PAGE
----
In the centuries just after creation, people lived exceptionally long lives. Adam lived to be 930. Methuselah, the man who lived the longest, reached the age of 969! These incredible lifespans were made possible by pristine environment and freedom from disease.
Methuselah’s father lived a comparatively short lifespan, though. The Bible says that “all the days of Enoch were 365 years” (Gen. 5:23). Why was Enoch’s lifespan only about one third of the time lived by his father, Jared (962 years), and by his son, Methuselah (969 years)? Was Enoch murdered, like Abel?
No, “Enoch walked with God, and he was not, for God took him” (Gen. 5:24). In the genealogy tracing the generations between Adam and Noah, Moses repeatedly says of the patriarchs: “And he died” (Gen. 5:5, 8, 11, etc.). This repetition emphasizes the curse of sin. But Enoch’s experience shows that God has power over death. Enoch bypassed it: “God took him.”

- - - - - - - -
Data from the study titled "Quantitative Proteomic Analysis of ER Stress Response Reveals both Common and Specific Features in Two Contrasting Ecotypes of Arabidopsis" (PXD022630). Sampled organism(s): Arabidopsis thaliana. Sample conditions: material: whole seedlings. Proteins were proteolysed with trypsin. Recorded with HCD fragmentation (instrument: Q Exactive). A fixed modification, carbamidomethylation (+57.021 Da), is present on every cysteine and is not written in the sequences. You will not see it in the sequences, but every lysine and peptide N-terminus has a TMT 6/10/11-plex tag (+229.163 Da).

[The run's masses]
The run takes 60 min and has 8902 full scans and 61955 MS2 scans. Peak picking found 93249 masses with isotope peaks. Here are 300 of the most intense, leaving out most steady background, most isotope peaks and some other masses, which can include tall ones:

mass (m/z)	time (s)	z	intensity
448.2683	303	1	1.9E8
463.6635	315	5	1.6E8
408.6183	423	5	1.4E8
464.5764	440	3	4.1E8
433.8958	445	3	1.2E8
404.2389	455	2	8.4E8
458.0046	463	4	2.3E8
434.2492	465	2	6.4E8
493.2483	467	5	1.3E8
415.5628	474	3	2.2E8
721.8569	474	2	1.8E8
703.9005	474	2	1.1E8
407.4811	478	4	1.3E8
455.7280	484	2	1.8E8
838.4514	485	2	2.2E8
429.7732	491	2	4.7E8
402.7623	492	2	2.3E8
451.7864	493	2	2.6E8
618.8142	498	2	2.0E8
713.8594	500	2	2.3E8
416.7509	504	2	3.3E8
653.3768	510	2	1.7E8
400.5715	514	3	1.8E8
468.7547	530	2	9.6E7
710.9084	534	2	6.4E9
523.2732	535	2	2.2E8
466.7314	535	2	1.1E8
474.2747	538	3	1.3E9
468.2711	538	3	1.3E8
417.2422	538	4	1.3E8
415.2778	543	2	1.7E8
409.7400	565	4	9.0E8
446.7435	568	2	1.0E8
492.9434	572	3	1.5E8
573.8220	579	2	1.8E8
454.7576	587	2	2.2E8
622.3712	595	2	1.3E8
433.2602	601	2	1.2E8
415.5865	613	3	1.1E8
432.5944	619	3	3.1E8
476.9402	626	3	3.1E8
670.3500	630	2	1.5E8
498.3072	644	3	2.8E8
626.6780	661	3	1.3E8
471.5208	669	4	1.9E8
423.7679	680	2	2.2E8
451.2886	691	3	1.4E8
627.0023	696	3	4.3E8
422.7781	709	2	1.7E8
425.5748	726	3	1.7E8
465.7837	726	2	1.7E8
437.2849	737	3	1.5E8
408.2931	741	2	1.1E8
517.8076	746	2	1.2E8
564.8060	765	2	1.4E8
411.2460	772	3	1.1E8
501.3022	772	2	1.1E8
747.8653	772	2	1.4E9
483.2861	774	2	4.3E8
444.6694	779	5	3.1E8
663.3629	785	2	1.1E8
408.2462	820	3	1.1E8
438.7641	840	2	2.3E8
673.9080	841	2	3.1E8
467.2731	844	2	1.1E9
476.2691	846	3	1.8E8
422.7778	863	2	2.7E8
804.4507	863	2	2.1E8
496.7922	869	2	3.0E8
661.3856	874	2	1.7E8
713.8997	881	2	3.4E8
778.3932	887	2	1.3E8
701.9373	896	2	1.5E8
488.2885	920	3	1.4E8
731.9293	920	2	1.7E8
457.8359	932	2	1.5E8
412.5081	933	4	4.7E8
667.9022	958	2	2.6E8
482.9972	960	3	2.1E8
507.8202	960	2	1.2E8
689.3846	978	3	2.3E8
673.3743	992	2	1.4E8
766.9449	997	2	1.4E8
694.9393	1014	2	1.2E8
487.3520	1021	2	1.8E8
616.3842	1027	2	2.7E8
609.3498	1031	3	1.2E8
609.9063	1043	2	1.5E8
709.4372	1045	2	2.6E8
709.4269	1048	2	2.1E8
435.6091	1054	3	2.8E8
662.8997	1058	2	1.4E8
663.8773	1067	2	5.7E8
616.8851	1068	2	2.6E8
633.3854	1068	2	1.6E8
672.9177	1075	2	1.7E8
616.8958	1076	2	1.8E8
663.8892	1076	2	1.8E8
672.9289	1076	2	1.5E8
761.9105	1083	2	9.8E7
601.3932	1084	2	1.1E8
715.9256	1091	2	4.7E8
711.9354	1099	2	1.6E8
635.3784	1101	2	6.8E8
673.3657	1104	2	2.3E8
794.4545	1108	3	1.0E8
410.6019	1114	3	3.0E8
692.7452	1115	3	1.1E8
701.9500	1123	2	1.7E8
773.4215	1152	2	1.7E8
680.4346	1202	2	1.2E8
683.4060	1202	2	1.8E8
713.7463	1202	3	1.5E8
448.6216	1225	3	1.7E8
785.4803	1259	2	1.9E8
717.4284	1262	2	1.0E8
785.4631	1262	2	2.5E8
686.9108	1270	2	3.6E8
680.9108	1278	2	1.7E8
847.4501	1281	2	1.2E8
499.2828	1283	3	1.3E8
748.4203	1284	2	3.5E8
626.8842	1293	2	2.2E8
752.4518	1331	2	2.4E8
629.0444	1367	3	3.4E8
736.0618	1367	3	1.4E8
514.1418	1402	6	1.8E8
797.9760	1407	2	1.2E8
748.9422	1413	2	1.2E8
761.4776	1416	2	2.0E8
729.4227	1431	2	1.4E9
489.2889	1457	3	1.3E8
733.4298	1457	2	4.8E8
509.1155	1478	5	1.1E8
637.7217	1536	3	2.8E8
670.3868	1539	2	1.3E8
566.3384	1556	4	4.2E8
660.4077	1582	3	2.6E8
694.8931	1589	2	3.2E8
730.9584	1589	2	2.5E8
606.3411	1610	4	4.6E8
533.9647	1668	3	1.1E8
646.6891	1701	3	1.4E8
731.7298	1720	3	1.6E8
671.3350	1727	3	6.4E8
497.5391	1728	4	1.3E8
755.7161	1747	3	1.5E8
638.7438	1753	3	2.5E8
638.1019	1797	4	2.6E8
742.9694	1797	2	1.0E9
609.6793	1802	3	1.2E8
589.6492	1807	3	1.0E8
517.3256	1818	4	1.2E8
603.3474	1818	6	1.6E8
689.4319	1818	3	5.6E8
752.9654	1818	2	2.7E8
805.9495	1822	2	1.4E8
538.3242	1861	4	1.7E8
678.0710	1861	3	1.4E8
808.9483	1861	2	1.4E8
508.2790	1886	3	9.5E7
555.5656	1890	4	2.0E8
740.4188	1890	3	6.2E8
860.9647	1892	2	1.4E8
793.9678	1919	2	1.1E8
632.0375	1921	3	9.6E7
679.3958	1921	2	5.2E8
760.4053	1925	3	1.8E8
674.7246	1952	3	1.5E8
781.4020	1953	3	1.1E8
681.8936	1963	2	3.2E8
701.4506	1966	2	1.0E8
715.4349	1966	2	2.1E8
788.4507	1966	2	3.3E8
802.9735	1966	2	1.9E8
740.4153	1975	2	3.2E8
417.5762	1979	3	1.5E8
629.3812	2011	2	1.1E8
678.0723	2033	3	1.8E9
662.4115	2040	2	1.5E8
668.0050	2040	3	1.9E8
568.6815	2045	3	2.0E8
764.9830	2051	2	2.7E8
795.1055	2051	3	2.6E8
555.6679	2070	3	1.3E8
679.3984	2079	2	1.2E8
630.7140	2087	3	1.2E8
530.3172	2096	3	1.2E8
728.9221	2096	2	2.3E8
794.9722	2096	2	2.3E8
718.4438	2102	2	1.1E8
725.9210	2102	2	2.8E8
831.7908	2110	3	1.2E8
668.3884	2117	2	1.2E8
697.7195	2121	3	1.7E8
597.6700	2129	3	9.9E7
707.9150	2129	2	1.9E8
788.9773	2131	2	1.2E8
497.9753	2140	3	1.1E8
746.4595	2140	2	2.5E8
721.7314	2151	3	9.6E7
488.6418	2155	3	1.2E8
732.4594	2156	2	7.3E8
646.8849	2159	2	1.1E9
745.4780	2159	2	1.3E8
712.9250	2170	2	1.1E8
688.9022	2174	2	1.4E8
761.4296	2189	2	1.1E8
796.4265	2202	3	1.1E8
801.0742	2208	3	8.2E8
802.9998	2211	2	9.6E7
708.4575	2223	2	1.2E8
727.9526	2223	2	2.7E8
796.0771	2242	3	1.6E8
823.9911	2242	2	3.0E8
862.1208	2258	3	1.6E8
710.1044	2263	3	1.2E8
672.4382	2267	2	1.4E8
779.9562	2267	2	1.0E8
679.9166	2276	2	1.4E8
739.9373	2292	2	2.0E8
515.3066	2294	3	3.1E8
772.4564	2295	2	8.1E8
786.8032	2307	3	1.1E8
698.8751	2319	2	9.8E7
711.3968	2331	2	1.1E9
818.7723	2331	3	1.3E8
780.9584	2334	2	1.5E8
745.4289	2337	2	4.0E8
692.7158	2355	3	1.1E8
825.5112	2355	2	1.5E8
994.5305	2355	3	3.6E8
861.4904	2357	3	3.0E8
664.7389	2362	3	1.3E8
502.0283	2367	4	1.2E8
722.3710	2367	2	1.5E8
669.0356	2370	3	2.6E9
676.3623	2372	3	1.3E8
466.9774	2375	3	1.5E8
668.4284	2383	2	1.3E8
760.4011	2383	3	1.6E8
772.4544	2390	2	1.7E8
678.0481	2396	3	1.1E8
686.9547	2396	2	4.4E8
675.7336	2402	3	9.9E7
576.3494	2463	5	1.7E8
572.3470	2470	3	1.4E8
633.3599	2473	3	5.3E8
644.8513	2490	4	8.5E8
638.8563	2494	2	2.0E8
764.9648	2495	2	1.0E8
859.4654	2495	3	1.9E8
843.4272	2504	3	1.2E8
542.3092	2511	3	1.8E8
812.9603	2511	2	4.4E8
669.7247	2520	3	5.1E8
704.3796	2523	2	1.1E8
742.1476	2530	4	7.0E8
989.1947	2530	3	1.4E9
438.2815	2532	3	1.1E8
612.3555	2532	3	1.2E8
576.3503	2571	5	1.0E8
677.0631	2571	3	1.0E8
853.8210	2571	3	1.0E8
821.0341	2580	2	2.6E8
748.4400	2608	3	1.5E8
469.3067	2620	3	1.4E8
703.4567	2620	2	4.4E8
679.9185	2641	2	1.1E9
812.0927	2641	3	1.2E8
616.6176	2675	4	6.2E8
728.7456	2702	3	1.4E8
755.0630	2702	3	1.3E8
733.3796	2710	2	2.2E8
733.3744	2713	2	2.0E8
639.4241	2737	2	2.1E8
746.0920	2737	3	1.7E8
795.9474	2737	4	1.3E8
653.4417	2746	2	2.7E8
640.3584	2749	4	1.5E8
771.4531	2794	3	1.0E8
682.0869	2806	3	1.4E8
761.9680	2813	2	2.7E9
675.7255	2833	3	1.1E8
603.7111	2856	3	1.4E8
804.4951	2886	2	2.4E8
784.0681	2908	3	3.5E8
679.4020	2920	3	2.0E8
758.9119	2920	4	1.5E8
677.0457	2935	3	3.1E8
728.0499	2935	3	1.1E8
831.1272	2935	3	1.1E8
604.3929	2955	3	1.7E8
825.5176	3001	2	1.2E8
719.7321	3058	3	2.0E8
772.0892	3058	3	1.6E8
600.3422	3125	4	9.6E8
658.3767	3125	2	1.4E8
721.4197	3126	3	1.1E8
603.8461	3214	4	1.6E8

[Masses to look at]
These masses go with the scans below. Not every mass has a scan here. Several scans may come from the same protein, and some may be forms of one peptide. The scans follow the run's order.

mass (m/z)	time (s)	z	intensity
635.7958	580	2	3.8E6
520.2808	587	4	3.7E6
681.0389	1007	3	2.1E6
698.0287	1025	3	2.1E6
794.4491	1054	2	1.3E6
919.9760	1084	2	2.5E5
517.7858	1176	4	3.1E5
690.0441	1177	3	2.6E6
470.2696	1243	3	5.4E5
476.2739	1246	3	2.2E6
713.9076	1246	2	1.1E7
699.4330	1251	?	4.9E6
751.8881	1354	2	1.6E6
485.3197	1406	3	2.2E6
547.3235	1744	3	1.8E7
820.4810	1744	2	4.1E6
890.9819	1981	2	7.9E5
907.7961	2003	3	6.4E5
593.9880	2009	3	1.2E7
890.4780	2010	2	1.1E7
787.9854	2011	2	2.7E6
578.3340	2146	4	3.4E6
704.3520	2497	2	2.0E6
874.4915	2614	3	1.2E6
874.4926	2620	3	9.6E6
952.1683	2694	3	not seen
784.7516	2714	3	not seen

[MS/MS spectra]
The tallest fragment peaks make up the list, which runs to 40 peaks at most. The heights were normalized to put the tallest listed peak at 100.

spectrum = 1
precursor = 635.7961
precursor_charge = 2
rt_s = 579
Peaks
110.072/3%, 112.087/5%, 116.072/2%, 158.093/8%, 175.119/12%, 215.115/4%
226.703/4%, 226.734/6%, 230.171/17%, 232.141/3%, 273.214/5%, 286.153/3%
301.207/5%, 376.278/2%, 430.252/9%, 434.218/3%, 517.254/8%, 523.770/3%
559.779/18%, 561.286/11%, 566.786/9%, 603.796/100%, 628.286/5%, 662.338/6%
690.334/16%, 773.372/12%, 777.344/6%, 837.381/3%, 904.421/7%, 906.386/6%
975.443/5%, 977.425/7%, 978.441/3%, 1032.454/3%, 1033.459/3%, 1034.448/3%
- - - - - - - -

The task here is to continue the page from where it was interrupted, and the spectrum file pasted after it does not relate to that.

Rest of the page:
And why? “Enoch walked with God” (Gen. 5:22, 24). Walking with God is seeking his will instead of one’s own. Walking with God is choosing his path instead of the world’s. Walking with God is longing for his presence. Walking with God is trusting him, depending on him. The Bible says that “by faith Enoch was taken up so that he should not see death, and he was not found, because God had taken him. Now before he was taken he was commended as having pleased God. And without faith it is impossible to please him, for whoever would draw near to God must believe that he exists and that he rewards those who seek him” (Heb. 11:5-6).
People have a deep desire to fit in, to be like everyone else. Marketers constantly play on this weakness. So does the devil. If I’m just “one of the gang” at school or in the workplace, something is probably wrong. If I want to be taken, like Enoch, then I must walk a course that sometimes feels rather lonely.